Hahaha, Obama is totally screwed! He's soft on those crazy terrorist Iranians who want to kill American babies!

Oh, wait. John McCain missed that vote, too.

So (1) John McCain is soft on terror, and (2) he's too out-to-lunch to remember that he's soft on terror. What's worse?

And if you don't know McCain's history with vote-skipping (it's basically all he does), check out this and this.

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Sandra Day O'Connor: Back On The Bench!

| Fri Jul. 11, 2008 11:11 AM EDT

150px-O%27connor%2C_Sandra.jpgMaybe former Supreme Court Justice Sandra Day O'Connor just got sick of arguing with Scalia when she decided to quit her lifetime appointment in 2005. Clearly she didn't step aside because she didn't like being a judge! At 78, no one would knock O'Connor for spending more time on the links, but instead, last week, O'Connor made news in Boston when she not only heard an appeal in a federal money-laundering case, but wrote the opinion, too. Oddly enough, her ruling now allows federal prosecutors to proceed with a case against the only Republican running to fill a state legislative seat being vacated by a Democrat. (You can read more about the case here.) Even in retirement, it seems, O'Connor is redefining "judicial independence."

McCain Exploits the Steelers. Now the Man Has Gone Too Far

| Fri Jul. 11, 2008 10:32 AM EDT

steelers-tattoos.jpg One thing politicians should never, ever do is disrespect storied professional sports franchises. Too many people are too invested in teams like the Cubs, the Red Sox, the Red Wings, the Packers, etc. — using them for phony political purposes deeply offends people. See an example of a true sports fan at right.

Maybe I'm just projecting. Today, I'm offended. John McCain is using the Pittsburgh Steelers, the greatest professional sports franchise in American history, for his personal gain. Also, he's exploiting his record as a POW, but I'm offended less by that.

Congress Atwitter Over Members' Use of Social Networking, Video Sites

| Fri Jul. 11, 2008 10:09 AM EDT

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Government isn't exactly on the leading edge of the technological revolution. The GAO reported yesterday that several federal agencies still rely on "paper and file" systems to store emails. And John McCain, devoted Luddite that he is, has admitted he doesn't know how to use a computer. But even for members of Congress who do know a thing or two about technology, their ability to use it to communicate with constituents is restricted by arcane congressional rules—rules that are now at the center of a partisan slug fest on Capitol Hill.

Suppose you're a congressman, and you'd like to post a periodic video message on your website updating constituents on your activities. You film it, post it on YouTube, and embed a link on your homepage. It's that easy, right? Wrong. By including YouTube content on your page, you'd find yourself in violation of policies that pre-date the Internet by a couple hundred years.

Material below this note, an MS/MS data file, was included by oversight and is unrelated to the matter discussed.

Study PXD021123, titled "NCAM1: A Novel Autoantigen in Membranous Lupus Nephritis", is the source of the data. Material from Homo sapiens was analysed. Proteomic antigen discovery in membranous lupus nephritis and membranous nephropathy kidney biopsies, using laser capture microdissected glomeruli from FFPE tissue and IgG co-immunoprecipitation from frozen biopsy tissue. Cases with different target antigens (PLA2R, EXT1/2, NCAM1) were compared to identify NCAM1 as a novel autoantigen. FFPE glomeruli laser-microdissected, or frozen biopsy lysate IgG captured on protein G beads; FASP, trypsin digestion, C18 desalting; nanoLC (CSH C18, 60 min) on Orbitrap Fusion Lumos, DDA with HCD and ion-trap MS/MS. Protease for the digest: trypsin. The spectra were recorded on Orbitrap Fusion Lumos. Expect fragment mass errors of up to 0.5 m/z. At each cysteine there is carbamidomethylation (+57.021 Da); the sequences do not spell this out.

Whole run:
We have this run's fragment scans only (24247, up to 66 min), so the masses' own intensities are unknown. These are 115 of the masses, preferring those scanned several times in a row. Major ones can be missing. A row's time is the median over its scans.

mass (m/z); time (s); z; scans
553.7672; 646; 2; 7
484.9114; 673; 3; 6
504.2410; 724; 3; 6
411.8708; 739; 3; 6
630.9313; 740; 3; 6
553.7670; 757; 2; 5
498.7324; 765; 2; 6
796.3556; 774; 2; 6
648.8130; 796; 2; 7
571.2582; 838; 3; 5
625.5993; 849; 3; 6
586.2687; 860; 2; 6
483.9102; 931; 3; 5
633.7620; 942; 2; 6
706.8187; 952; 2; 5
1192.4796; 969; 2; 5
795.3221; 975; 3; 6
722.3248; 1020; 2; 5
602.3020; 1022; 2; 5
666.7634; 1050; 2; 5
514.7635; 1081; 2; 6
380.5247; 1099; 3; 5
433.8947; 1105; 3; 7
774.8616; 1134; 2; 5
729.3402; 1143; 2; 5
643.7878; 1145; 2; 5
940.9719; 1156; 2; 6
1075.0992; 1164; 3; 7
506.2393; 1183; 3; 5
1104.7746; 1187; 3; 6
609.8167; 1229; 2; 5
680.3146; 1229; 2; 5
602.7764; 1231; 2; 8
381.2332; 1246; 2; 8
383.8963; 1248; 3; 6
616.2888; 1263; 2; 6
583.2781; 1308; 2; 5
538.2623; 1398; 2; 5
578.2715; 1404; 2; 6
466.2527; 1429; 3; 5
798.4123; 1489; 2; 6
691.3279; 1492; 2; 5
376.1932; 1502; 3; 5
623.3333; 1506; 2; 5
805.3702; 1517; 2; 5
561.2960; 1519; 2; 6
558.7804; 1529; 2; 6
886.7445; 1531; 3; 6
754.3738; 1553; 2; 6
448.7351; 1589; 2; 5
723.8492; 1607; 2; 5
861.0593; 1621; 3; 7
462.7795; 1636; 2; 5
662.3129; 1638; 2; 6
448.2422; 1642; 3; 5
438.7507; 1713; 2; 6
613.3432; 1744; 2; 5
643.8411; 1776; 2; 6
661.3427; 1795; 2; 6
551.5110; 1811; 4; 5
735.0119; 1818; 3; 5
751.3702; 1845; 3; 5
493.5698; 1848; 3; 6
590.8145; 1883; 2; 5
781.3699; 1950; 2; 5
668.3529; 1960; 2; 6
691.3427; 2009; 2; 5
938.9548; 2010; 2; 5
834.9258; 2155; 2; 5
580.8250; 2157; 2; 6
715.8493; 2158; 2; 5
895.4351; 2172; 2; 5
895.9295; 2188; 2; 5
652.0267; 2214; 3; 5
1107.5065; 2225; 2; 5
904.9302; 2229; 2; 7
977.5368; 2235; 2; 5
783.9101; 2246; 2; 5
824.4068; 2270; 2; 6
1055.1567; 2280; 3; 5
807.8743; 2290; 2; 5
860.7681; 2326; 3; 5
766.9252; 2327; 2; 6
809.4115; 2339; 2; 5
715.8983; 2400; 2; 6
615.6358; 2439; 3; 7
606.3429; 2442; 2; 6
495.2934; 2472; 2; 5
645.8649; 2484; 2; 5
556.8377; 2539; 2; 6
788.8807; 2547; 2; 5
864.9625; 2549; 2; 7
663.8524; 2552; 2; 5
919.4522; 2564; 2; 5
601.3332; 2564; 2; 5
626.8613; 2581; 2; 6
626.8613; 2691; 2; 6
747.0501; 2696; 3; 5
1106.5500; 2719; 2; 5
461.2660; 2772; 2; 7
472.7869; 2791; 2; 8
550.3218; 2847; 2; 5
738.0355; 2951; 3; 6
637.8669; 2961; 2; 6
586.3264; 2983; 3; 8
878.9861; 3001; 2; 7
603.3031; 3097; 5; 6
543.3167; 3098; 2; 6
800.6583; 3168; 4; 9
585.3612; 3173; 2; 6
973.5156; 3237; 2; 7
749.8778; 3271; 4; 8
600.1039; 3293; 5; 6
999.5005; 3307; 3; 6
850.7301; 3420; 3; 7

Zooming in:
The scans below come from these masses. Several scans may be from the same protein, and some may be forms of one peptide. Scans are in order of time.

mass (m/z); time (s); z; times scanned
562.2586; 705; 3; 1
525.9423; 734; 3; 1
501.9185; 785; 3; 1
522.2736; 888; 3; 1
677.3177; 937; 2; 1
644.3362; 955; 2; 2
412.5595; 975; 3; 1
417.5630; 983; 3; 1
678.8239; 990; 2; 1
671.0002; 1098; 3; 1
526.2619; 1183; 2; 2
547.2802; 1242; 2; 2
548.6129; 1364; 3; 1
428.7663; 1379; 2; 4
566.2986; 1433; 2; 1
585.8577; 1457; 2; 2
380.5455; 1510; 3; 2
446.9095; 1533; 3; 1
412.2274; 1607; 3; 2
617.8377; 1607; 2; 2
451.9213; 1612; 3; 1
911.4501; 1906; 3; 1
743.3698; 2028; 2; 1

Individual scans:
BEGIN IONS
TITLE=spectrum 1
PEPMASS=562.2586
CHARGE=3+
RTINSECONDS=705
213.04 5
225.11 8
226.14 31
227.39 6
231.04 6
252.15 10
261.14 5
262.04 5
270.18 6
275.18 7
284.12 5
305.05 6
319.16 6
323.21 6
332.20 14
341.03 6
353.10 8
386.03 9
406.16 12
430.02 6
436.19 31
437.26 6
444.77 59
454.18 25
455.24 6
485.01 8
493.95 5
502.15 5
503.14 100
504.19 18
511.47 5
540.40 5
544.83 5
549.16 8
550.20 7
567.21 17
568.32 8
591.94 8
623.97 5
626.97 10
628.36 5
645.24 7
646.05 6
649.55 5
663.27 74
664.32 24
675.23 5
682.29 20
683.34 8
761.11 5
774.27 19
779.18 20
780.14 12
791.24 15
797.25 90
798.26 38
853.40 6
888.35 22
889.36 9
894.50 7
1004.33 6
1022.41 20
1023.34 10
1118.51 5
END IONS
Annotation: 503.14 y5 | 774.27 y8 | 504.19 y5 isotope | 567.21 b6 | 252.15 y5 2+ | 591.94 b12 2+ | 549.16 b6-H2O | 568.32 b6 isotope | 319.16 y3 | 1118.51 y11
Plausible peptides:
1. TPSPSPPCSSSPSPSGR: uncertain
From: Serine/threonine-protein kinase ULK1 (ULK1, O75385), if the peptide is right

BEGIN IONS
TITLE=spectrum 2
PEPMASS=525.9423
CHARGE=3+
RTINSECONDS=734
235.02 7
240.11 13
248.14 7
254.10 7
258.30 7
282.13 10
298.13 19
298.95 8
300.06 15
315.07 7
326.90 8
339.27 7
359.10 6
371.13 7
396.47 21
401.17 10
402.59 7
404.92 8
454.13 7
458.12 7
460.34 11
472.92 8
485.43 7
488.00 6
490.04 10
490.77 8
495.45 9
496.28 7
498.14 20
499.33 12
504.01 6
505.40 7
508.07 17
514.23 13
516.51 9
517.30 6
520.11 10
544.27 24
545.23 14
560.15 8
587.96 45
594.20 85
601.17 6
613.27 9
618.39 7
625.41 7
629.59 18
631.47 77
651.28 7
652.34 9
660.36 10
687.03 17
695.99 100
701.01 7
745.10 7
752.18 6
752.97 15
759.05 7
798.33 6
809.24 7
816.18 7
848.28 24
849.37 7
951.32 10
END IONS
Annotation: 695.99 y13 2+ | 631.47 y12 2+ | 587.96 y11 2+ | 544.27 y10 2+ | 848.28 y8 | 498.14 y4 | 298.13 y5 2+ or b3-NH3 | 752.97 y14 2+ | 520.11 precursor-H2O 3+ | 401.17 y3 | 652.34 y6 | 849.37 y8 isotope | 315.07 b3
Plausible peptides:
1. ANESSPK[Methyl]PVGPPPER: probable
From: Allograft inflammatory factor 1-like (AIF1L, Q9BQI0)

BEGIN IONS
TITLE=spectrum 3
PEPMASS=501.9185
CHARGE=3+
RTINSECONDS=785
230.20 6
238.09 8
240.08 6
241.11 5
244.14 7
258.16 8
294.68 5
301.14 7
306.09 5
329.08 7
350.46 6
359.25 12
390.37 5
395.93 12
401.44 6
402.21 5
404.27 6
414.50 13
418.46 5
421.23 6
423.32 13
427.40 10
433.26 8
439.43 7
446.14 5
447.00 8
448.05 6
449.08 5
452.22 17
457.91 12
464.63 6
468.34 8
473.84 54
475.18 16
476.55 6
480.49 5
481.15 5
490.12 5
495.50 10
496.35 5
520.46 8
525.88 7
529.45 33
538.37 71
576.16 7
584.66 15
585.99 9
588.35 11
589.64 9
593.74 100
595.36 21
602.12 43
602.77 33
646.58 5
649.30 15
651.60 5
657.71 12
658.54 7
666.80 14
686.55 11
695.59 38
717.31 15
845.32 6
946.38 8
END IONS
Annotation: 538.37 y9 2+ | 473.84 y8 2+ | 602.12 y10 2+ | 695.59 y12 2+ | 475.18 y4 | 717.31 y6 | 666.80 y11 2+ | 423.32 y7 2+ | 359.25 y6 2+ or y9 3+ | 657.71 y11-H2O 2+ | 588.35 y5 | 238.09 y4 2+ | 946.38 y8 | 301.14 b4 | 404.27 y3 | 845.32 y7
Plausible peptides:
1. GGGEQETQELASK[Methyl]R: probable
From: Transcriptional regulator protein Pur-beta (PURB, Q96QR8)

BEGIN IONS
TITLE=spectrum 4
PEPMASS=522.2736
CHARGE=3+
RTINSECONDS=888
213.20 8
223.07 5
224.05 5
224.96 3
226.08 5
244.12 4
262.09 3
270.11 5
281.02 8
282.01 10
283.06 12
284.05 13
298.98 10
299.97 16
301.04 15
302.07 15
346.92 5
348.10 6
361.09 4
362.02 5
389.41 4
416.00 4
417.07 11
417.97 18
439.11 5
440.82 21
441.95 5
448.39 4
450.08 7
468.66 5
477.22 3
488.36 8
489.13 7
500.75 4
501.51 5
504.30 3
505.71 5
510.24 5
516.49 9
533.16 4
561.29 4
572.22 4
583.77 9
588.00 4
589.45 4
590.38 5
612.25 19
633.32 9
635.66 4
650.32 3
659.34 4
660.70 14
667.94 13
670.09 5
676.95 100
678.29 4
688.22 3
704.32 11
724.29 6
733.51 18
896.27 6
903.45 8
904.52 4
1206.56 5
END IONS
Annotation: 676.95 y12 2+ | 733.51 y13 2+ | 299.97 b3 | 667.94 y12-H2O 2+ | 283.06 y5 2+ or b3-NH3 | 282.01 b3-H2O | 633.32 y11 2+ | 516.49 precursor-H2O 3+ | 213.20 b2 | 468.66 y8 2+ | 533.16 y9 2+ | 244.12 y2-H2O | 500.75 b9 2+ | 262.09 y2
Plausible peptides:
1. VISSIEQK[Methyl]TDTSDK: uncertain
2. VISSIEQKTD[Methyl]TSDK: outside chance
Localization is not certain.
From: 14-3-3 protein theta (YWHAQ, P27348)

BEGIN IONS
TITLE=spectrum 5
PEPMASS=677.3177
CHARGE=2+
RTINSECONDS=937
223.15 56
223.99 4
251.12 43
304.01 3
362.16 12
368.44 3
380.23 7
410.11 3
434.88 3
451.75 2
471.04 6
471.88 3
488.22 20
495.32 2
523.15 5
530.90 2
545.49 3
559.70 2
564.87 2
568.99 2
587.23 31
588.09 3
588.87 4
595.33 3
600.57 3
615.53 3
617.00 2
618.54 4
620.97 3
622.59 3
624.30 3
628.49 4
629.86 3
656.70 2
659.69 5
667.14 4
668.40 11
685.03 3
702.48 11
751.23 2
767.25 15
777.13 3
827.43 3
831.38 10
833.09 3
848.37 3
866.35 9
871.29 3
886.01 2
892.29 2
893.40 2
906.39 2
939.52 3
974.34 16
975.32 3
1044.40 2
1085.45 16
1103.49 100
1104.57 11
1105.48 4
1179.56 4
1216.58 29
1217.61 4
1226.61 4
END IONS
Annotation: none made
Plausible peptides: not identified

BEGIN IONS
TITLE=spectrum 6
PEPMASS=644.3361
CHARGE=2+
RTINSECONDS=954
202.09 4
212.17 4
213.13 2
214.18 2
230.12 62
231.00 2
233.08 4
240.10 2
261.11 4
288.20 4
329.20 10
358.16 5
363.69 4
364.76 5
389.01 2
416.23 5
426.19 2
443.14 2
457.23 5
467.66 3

An obscure 6-member, bipartisan panel called the Commission on Congressional Mailing Standards (also known as the "Franking Commission"), adhering to rules established in 1789, has long regulated congressional communications, making sure that federal dollars are used only for nonpartisan purposes and not for political proselytizing, which must instead come out of individual members' campaign funds—a reasonable enough idea in an earlier time, but one that ignores dramatic changes in the way people communicate in our Twitter age of hyperconnectivity. The regulations are in desperate need of revision, and on that point members of both parties agree. But the devil is in the details... and it's those details that have ignited a breathless exchange of amped-up rhetoric between Democrats and Republicans in recent weeks.

California's Top Democrat Blames Bush (or Somebody) for His Likely Indictment

| Thu Jul. 10, 2008 9:04 PM EDT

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If California state Senate boss Don Perata gets indicted on federal corruption charges, it's the president's fault. Never mind that the feds have been investigating Perata for nearly five years, and muckraking reporters have dug up a treasure trove of dubious deeds on the part of the state's second most powerful pol (after The Governator). But Perata isn't ready to go quietly. He and his pals at the state Democratic Party, which just a week ago added $250,000 to the embattled senator's legal defense fund (the fund has spent more than $1.9 million to date), now are suggesting the White House is persecuting Perata.

On July 9, the East Bay Express, a weekly in Perata's Oakland district (disclosure: I used to be its managing editor), revealed that the lengthy probe of Perata and his associates was coming to a close, and that the senator would likely be indicted soon. Responding to the report today, Perata told a local TV reporter, "My own belief is nobody goes after a ranking Democrat in California unless permission has been given from on high."